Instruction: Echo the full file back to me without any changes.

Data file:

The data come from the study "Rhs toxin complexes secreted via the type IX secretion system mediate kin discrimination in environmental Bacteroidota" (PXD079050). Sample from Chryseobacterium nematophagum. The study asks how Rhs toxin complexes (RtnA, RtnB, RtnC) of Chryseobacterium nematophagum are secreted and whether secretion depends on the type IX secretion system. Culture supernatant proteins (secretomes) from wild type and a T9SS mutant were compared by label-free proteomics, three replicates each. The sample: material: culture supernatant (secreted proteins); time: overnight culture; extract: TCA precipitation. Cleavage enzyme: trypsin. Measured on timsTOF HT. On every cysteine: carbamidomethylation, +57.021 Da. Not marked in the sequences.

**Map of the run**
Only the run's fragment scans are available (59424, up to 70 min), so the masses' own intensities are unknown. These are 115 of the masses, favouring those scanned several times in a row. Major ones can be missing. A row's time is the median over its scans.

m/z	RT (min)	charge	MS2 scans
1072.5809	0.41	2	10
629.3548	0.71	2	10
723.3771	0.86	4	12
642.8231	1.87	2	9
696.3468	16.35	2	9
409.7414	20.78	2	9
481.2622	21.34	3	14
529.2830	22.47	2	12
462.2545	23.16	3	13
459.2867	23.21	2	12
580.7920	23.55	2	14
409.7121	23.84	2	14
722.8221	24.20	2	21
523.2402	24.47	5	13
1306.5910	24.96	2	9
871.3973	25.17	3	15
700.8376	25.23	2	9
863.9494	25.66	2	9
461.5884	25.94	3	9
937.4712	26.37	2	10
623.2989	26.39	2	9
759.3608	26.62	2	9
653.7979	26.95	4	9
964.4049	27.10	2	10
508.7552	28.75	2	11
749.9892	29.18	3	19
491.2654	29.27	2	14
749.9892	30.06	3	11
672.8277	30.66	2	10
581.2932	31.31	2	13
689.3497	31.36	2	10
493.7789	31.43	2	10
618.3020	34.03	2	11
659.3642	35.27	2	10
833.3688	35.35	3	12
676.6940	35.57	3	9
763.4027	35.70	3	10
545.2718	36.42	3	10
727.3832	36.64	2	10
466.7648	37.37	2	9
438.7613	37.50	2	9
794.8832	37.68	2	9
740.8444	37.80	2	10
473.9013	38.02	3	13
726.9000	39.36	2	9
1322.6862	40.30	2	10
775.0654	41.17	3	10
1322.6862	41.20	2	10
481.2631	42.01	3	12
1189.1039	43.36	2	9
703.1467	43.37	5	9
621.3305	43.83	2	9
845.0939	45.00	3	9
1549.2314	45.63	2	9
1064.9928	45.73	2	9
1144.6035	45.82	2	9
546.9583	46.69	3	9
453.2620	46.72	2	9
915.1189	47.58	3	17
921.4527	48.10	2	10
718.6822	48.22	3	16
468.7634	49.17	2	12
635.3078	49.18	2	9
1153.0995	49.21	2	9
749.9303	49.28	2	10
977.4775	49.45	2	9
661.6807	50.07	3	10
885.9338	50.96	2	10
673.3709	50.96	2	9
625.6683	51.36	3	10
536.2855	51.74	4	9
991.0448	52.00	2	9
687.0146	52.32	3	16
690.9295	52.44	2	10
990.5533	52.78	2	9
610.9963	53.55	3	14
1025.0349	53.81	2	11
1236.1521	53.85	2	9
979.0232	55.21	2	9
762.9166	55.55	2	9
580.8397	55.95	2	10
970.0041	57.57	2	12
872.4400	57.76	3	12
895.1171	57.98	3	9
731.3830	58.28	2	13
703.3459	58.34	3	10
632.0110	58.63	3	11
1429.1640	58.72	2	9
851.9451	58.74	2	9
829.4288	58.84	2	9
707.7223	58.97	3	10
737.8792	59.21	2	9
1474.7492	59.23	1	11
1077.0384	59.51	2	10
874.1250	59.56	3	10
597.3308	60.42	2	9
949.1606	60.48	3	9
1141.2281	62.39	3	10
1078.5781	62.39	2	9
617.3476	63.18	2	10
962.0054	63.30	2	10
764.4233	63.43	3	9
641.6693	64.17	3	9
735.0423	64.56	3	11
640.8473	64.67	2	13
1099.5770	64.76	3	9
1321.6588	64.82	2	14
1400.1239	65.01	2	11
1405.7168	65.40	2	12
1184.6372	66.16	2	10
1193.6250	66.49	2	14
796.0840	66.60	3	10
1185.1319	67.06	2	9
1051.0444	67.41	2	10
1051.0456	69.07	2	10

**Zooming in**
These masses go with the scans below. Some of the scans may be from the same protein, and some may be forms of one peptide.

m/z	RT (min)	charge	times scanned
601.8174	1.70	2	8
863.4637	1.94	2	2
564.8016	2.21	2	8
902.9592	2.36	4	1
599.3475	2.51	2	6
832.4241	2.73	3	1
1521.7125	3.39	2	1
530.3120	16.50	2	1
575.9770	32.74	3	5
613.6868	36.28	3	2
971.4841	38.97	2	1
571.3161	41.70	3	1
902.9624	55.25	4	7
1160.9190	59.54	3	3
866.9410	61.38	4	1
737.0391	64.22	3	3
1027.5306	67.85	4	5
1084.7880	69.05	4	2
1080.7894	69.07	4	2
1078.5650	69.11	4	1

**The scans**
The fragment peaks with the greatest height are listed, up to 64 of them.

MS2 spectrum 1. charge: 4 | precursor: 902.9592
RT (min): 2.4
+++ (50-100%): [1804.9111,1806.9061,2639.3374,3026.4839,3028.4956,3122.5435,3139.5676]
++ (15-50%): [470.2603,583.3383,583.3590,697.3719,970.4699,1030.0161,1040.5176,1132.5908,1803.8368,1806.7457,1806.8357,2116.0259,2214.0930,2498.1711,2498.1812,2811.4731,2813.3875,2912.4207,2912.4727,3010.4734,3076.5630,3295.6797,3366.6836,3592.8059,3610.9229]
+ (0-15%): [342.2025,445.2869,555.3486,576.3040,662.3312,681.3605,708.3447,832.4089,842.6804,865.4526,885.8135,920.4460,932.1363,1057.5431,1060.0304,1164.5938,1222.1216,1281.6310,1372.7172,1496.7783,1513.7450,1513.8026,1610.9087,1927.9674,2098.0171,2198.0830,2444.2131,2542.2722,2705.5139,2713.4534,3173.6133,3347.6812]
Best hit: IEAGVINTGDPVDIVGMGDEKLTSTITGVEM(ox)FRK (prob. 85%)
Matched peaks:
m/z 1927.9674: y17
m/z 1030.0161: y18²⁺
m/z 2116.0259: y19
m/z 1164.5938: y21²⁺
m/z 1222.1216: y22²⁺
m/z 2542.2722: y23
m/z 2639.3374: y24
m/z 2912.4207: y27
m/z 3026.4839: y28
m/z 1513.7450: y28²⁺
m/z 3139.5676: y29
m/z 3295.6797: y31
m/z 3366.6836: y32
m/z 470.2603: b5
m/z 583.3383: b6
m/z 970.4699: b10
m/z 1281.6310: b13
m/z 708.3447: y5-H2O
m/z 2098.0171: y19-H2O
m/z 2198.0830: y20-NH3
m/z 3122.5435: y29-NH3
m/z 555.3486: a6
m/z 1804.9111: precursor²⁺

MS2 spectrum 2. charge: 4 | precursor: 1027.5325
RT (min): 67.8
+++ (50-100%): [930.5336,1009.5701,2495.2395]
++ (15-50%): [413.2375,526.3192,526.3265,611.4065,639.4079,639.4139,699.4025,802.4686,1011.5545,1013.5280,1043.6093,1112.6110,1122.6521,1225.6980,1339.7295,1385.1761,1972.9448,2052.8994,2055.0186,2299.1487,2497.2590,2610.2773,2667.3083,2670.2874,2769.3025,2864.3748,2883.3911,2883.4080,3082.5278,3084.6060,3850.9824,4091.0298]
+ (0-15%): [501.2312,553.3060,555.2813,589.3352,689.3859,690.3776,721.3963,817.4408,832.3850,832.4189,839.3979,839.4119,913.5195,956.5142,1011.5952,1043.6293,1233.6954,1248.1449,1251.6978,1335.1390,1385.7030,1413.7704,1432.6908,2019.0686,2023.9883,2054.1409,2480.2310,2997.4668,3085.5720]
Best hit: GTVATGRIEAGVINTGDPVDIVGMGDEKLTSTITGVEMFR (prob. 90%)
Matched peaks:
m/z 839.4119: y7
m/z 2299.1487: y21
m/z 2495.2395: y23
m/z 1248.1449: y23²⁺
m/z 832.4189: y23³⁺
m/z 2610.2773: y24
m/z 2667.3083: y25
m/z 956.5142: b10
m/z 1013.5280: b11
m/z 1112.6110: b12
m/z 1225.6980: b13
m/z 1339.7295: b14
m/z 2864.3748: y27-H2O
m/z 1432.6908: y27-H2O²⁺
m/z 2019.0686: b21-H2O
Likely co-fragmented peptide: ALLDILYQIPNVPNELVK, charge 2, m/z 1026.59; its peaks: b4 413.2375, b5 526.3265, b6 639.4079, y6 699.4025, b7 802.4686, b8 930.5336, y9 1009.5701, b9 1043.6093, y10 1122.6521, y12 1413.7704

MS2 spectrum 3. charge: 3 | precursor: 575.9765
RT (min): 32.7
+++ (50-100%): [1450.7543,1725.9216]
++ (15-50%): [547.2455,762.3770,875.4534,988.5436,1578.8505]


The data come from the study "Rhs toxin complexes secreted via the type IX secretion system mediate kin discrimination in environmental Bacteroidota" (PXD079050). Sample from Chryseobacterium nematophagum. The study asks how Rhs toxin complexes (RtnA, RtnB, RtnC) of Chryseobacterium nematophagum are secreted and whether secretion depends on the type IX secretion system. Culture supernatant proteins (secretomes) from wild type and a T9SS mutant were compared by label-free proteomics, three replicates each. The sample: material: culture supernatant (secreted proteins); time: overnight culture; extract: TCA precipitation. Cleavage enzyme: trypsin. Measured on timsTOF HT. On every cysteine: carbamidomethylation, +57.021 Da. Not marked in the sequences.

**Map of the run**
Only the run's fragment scans are available (59424, up to 70 min), so the masses' own intensities are unknown. These are 115 of the masses, favouring those scanned several times in a row. Major ones can be missing. A row's time is the median over its scans.

m/z	RT (min)	charge	MS2 scans
1072.5809	0.41	2	10
629.3548	0.71	2	10
723.3771	0.86	4	12
642.8231	1.87	2	9
696.3468	16.35	2	9
409.7414	20.78	2	9
481.2622	21.34	3	14
529.2830	22.47	2	12
462.2545	23.16	3	13
459.2867	23.21	2	12
580.7920	23.55	2	14
409.7121	23.84	2	14
722.8221	24.20	2	21
523.2402	24.47	5	13
1306.5910	24.96	2	9
871.3973	25.17	3	15
700.8376	25.23	2	9
863.9494	25.66	2	9
461.5884	25.94	3	9
937.4712	26.37	2	10
623.2989	26.39	2	9
759.3608	26.62	2	9
653.7979	26.95	4	9
964.4049	27.10	2	10
508.7552	28.75	2	11
749.9892	29.18	3	19
491.2654	29.27	2	14
749.9892	30.06	3	11
672.8277	30.66	2	10
581.2932	31.31	2	13
689.3497	31.36	2	10
493.7789	31.43	2	10
618.3020	34.03	2	11
659.3642	35.27	2	10
833.3688	35.35	3	12
676.6940	35.57	3	9
763.4027	35.70	3	10
545.2718	36.42	3	10
727.3832	36.64	2	10
466.7648	37.37	2	9
438.7613	37.50	2	9
794.8832	37.68	2	9
740.8444	37.80	2	10
473.9013	38.02	3	13
726.9000	39.36	2	9
1322.6862	40.30	2	10
775.0654	41.17	3	10
1322.6862	41.20	2	10
481.2631	42.01	3	12
1189.1039	43.36	2	9
703.1467	43.37	5	9
621.3305	43.83	2	9
845.0939	45.00	3	9
1549.2314	45.63	2	9
1064.9928	45.73	2	9
1144.6035	45.82	2	9
546.9583	46.69	3	9
453.2620	46.72	2	9
915.1189	47.58	3	17
921.4527	48.10	2	10
718.6822	48.22	3	16
468.7634	49.17	2	12
635.3078	49.18	2	9
1153.0995	49.21	2	9
749.9303	49.28	2	10
977.4775	49.45	2	9
661.6807	50.07	3	10
885.9338	50.96	2	10
673.3709	50.96	2	9
625.6683	51.36	3	10
536.2855	51.74	4	9
991.0448	52.00	2	9
687.0146	52.32	3	16
690.9295	52.44	2	10
990.5533	52.78	2	9
610.9963	53.55	3	14
1025.0349	53.81	2	11
1236.1521	53.85	2	9
979.0232	55.21	2	9
762.9166	55.55	2	9
580.8397	55.95	2	10
970.0041	57.57	2	12
872.4400	57.76	3	12
895.1171	57.98	3	9
731.3830	58.28	2	13
703.3459	58.34	3	10
632.0110	58.63	3	11
1429.1640	58.72	2	9
851.9451	58.74	2	9
829.4288	58.84	2	9
707.7223	58.97	3	10
737.8792	59.21	2	9
1474.7492	59.23	1	11
1077.0384	59.51	2	10
874.1250	59.56	3	10
597.3308	60.42	2	9
949.1606	60.48	3	9
1141.2281	62.39	3	10
1078.5781	62.39	2	9
617.3476	63.18	2	10
962.0054	63.30	2	10
764.4233	63.43	3	9
641.6693	64.17	3	9
735.0423	64.56	3	11
640.8473	64.67	2	13
1099.5770	64.76	3	9
1321.6588	64.82	2	14
1400.1239	65.01	2	11
1405.7168	65.40	2	12
1184.6372	66.16	2	10
1193.6250	66.49	2	14
796.0840	66.60	3	10
1185.1319	67.06	2	9
1051.0444	67.41	2	10
1051.0456	69.07	2	10

**Zooming in**
These masses go with the scans below. Some of the scans may be from the same protein, and some may be forms of one peptide.

m/z	RT (min)	charge	times scanned
601.8174	1.70	2	8
863.4637	1.94	2	2
564.8016	2.21	2	8
902.9592	2.36	4	1
599.3475	2.51	2	6
832.4241	2.73	3	1
1521.7125	3.39	2	1
530.3120	16.50	2	1
575.9770	32.74	3	5
613.6868	36.28	3	2
971.4841	38.97	2	1
571.3161	41.70	3	1
902.9624	55.25	4	7
1160.9190	59.54	3	3
866.9410	61.38	4	1
737.0391	64.22	3	3
1027.5306	67.85	4	5
1084.7880	69.05	4	2
1080.7894	69.07	4	2
1078.5650	69.11	4	1

**The scans**
The fragment peaks with the greatest height are listed, up to 64 of them.

MS2 spectrum 1. charge: 4 | precursor: 902.9592
RT (min): 2.4
+++ (50-100%): [1804.9111,1806.9061,2639.3374,3026.4839,3028.4956,3122.5435,3139.5676]
++ (15-50%): [470.2603,583.3383,583.3590,697.3719,970.4699,1030.0161,1040.5176,1132.5908,1803.8368,1806.7457,1806.8357,2116.0259,2214.0930,2498.1711,2498.1812,2811.4731,2813.3875,2912.4207,2912.4727,3010.4734,3076.5630,3295.6797,3366.6836,3592.8059,3610.9229]
+ (0-15%): [342.2025,445.2869,555.3486,576.3040,662.3312,681.3605,708.3447,832.4089,842.6804,865.4526,885.8135,920.4460,932.1363,1057.5431,1060.0304,1164.5938,1222.1216,1281.6310,1372.7172,1496.7783,1513.7450,1513.8026,1610.9087,1927.9674,2098.0171,2198.0830,2444.2131,2542.2722,2705.5139,2713.4534,3173.6133,3347.6812]
Best hit: IEAGVINTGDPVDIVGMGDEKLTSTITGVEM(ox)FRK (prob. 85%)
Matched peaks:
m/z 1927.9674: y17
m/z 1030.0161: y18²⁺
m/z 2116.0259: y19
m/z 1164.5938: y21²⁺
m/z 1222.1216: y22²⁺
m/z 2542.2722: y23
m/z 2639.3374: y24
m/z 2912.4207: y27
m/z 3026.4839: y28
m/z 1513.7450: y28²⁺
m/z 3139.5676: y29
m/z 3295.6797: y31
m/z 3366.6836: y32
m/z 470.2603: b5
m/z 583.3383: b6
m/z 970.4699: b10
m/z 1281.6310: b13
m/z 708.3447: y5-H2O
m/z 2098.0171: y19-H2O
m/z 2198.0830: y20-NH3
m/z 3122.5435: y29-NH3
m/z 555.3486: a6
m/z 1804.9111: precursor²⁺

MS2 spectrum 2. charge: 4 | precursor: 1027.5325
RT (min): 67.8
+++ (50-100%): [930.5336,1009.5701,2495.2395]
++ (15-50%): [413.2375,526.3192,526.3265,611.4065,639.4079,639.4139,699.4025,802.4686,1011.5545,1013.5280,1043.6093,1112.6110,1122.6521,1225.6980,1339.7295,1385.1761,1972.9448,2052.8994,2055.0186,2299.1487,2497.2590,2610.2773,2667.3083,2670.2874,2769.3025,2864.3748,2883.3911,2883.4080,3082.5278,3084.6060,3850.9824,4091.0298]
+ (0-15%): [501.2312,553.3060,555.2813,589.3352,689.3859,690.3776,721.3963,817.4408,832.3850,832.4189,839.3979,839.4119,913.5195,956.5142,1011.5952,1043.6293,1233.6954,1248.1449,1251.6978,1335.1390,1385.7030,1413.7704,1432.6908,2019.0686,2023.9883,2054.1409,2480.2310,2997.4668,3085.5720]
Best hit: GTVATGRIEAGVINTGDPVDIVGMGDEKLTSTITGVEMFR (prob. 90%)
Matched peaks:
m/z 839.4119: y7
m/z 2299.1487: y21
m/z 2495.2395: y23
m/z 1248.1449: y23²⁺
m/z 832.4189: y23³⁺
m/z 2610.2773: y24
m/z 2667.3083: y25
m/z 956.5142: b10
m/z 1013.5280: b11
m/z 1112.6110: b12
m/z 1225.6980: b13
m/z 1339.7295: b14
m/z 2864.3748: y27-H2O
m/z 1432.6908: y27-H2O²⁺
m/z 2019.0686: b21-H2O
Likely co-fragmented peptide: ALLDILYQIPNVPNELVK, charge 2, m/z 1026.59; its peaks: b4 413.2375, b5 526.3265, b6 639.4079, y6 699.4025, b7 802.4686, b8 930.5336, y9 1009.5701, b9 1043.6093, y10 1122.6521, y12 1413.7704

MS2 spectrum 3. charge: 3 | precursor: 575.9765
RT (min): 32.7
+++ (50-100%): [1450.7543,1725.9216]
++ (15-50%): [547.2455,762.3770,875.4534,988.5436,1578.8505]